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|Print List Price:||£4.62|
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The Shepherd of Hermas: Original intro by J. B. Lightfoot with new intro by D. J. Kinsella (Lost Books of the Bible Book 2) Kindle Edition
|Length: 148 pages||Word Wise: Enabled|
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Top Customer Reviews
First written some time in the First or Second Century A.D. (C.E), we only know a few things about this work. No one can say for sure who wrote it, although we do know that it was originally written in Greek, and then in Latin. This does appear in the Codex Sinaiticus and was very popular for a few centuries, with it being read aloud by even the clergy in church. An allegorical series of visions, mandates and parables this is of interest to laymen as well as scholars as it tells how to live rightly, in a Christian way.
This short book hasn't been without controversy over the years, and is non-Canonical and thus not in the Bible, but even so it is still worth giving it a read for those interested. With the advent of the Kindle and anyone being able to publish their own works there has been an increase in religious thought, texts and expressions, but probably nothing quite so elegant as this work.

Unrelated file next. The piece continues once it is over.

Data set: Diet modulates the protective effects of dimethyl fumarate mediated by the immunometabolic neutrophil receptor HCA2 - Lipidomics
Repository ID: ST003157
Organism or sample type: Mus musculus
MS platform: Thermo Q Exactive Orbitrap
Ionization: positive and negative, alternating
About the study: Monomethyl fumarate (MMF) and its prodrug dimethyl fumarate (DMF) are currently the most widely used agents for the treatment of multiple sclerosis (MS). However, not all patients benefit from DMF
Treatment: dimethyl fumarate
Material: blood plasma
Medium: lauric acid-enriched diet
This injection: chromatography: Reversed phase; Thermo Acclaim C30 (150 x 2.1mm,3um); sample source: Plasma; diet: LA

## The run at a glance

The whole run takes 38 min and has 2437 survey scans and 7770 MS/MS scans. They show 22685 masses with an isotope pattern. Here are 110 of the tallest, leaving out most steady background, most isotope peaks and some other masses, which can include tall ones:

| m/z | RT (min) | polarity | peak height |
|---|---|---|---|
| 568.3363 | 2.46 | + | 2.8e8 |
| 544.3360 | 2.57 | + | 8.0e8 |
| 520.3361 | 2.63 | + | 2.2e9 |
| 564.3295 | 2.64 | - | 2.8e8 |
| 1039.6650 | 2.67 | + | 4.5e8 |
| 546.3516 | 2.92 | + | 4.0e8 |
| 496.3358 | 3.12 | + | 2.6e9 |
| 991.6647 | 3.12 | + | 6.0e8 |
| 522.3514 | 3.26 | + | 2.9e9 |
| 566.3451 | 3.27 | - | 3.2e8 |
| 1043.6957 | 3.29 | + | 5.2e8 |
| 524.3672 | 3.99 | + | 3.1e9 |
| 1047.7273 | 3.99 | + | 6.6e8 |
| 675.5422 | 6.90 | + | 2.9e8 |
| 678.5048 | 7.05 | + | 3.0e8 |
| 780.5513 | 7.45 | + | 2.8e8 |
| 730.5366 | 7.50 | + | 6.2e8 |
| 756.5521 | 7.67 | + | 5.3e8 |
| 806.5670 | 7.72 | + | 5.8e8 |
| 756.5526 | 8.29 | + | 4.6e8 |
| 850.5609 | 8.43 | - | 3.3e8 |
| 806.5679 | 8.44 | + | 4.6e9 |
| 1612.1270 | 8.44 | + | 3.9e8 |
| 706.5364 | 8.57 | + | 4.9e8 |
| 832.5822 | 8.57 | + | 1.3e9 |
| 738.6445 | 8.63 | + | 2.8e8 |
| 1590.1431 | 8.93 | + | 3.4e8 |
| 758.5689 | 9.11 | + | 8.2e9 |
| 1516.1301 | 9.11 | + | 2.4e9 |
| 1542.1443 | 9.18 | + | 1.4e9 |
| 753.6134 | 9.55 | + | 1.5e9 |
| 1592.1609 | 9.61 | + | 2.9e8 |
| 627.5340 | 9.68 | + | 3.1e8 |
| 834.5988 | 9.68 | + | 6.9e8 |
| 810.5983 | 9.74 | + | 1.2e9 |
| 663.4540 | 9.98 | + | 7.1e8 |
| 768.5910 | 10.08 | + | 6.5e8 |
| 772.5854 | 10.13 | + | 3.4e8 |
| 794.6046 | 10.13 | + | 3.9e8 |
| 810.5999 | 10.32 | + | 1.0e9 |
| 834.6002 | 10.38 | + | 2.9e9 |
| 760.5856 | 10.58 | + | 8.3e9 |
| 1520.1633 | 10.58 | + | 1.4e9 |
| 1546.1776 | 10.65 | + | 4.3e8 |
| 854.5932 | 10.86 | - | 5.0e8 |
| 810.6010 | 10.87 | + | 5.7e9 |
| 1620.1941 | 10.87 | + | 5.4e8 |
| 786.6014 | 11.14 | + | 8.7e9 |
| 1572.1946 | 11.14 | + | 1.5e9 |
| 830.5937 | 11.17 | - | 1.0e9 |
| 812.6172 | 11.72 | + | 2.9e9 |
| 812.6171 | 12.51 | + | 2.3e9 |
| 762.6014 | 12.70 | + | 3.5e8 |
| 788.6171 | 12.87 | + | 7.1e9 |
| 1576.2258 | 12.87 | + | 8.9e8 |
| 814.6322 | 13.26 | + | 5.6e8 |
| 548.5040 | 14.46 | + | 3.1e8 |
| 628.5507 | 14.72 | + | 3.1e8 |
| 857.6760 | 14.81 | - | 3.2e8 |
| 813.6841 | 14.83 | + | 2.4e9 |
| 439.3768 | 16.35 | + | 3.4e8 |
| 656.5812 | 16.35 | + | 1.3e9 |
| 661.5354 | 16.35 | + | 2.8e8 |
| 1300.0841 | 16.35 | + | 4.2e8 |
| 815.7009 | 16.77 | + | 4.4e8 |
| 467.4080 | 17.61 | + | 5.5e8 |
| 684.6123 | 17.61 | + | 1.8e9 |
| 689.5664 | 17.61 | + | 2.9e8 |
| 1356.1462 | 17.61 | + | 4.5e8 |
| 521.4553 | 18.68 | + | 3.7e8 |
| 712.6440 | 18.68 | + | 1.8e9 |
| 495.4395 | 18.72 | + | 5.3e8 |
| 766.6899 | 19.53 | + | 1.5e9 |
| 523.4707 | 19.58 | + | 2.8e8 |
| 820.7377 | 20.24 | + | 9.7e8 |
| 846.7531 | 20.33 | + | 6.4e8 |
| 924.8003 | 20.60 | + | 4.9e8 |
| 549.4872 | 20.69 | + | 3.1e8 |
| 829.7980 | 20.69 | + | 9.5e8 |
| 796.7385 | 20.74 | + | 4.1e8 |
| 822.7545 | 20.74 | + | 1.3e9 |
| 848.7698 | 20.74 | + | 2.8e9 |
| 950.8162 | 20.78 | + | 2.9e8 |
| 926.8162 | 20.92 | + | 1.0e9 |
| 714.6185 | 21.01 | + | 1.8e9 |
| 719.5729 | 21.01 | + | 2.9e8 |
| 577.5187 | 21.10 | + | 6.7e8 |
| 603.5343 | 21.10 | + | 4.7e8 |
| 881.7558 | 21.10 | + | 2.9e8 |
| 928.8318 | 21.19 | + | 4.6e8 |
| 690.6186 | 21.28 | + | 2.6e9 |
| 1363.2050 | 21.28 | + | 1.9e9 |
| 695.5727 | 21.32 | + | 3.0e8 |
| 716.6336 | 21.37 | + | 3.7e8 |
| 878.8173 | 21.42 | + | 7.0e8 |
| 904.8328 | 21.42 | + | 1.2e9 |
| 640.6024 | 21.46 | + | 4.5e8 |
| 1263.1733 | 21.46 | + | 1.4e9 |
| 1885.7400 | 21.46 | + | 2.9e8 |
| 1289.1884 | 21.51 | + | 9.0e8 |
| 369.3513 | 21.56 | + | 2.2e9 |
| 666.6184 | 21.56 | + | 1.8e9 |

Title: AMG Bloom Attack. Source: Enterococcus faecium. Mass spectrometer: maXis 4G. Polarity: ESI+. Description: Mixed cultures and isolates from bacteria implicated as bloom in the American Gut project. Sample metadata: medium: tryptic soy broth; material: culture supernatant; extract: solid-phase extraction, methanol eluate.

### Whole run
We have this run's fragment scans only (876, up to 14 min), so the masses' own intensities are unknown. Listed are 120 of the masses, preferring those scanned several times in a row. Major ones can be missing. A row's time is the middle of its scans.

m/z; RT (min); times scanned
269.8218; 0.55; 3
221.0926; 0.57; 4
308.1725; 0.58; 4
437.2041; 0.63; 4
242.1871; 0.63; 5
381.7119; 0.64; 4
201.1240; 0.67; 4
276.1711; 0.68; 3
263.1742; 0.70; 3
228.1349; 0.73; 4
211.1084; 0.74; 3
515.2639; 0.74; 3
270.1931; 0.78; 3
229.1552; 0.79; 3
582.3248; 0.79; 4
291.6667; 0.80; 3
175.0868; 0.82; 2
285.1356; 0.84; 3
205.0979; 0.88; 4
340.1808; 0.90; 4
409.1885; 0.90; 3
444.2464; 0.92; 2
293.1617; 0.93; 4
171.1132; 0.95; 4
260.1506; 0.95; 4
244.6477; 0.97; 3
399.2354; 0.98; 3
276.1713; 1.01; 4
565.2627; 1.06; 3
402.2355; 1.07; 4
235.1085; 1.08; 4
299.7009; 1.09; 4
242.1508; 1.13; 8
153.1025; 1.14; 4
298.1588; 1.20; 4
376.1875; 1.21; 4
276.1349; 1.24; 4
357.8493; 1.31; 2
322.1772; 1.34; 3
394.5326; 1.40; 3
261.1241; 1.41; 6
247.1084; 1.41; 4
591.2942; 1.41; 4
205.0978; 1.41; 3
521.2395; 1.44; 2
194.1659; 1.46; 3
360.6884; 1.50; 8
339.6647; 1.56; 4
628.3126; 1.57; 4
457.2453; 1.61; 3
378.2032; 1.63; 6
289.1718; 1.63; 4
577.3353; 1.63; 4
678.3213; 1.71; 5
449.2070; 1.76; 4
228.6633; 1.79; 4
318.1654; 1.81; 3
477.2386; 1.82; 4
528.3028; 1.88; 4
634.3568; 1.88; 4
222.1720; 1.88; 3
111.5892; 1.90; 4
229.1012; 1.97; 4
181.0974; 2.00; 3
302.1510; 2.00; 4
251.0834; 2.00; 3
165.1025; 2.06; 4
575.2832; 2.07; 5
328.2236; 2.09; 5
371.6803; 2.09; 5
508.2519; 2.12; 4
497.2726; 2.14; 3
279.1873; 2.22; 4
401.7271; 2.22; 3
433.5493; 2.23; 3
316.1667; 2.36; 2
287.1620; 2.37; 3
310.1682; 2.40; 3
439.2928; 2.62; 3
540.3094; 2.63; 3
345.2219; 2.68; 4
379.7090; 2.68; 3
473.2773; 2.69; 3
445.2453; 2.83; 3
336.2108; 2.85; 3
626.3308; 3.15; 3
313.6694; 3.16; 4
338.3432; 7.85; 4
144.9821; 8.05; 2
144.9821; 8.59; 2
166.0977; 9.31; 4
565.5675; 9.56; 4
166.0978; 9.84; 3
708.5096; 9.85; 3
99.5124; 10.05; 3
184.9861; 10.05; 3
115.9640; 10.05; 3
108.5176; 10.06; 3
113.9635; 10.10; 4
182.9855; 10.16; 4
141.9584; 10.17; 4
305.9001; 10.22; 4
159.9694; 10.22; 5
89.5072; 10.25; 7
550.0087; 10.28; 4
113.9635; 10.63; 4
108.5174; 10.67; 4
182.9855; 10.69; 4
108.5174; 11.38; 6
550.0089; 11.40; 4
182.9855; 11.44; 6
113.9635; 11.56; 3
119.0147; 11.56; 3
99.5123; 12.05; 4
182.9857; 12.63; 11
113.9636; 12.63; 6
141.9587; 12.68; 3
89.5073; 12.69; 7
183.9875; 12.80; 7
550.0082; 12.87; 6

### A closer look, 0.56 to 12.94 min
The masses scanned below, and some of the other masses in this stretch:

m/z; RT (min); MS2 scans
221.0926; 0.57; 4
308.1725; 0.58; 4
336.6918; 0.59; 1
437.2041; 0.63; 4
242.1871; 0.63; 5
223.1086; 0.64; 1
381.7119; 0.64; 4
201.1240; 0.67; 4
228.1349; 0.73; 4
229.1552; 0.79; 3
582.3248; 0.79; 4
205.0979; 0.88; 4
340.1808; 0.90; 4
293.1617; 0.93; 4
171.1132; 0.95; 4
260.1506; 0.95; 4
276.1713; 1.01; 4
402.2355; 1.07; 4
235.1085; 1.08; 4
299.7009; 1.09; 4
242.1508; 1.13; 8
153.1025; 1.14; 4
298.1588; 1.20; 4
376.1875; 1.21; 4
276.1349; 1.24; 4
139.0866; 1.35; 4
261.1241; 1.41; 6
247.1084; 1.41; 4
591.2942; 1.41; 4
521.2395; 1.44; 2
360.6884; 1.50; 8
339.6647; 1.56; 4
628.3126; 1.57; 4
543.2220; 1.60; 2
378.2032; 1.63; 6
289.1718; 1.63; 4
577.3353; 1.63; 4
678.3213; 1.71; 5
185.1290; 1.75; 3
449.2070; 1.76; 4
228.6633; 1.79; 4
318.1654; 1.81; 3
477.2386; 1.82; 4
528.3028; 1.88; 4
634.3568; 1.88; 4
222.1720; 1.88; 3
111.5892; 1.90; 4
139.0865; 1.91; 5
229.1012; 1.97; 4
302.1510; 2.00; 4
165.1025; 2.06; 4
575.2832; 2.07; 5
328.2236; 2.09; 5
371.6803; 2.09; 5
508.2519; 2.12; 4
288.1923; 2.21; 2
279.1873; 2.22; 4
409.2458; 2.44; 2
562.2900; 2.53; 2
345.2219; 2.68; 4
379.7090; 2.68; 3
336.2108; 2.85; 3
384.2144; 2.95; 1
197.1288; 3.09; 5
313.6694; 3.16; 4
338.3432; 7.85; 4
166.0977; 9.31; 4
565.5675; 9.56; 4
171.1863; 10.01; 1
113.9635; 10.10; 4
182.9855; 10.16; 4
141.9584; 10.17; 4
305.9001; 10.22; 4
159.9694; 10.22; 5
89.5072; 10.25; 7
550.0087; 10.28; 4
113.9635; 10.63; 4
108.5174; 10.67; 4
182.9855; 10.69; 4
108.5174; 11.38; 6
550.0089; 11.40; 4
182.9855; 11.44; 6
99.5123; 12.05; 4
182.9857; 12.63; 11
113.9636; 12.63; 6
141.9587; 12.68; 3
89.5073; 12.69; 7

These are the reasons for my criticism:
1. The dogmatic attitude of the writer. How many times does he (presumably a he) have to say that self-discipline will be a kind of saving grace? Isn’t there more to it all than that?
2. The spirits entering into a person. According to this piece of work, every human being is at the mercy of fickle powers. Maybe this is true - but is it really how it is portrayed here? Is anger always a spirit?
3. At one point the supposed powers that be intone that humans are simply overreacting to things (to paraphrase) ‘that amount to nothing’ - for instance some words that have been said of them. Except, these great and righteous powers then go on to over-react to every question asked of them by the narrator. They come across as fickle tyrants.
4. The narrator. I don't care that the narrator doesn't seem to grow or change as the book progresses. That he is called 'simple', That he is an archetypal naïf. What I care about is his unendurable sycophancy to the powers that be. Supposedly Christ speaks at some point. Supposedly.
5. You will leave this book feeling worse than when you began. Okay, espouse repentance. Fine. But don't drone on and on about anyone 'despising these words' being somehow horribly damned. What a pile of pants.
6. The whole tone of the writing. You will leave this book feeling brow-beaten and worse about yourself, worrying about all kinds of things. Where is the comfort? Where is the healing? Where is the encouragement?Read more ›
Most Recent Customer Reviews
Provides a good text for one of the early writings of the church that did not quite make it into the canon.Published 5 months ago by Ernest Gray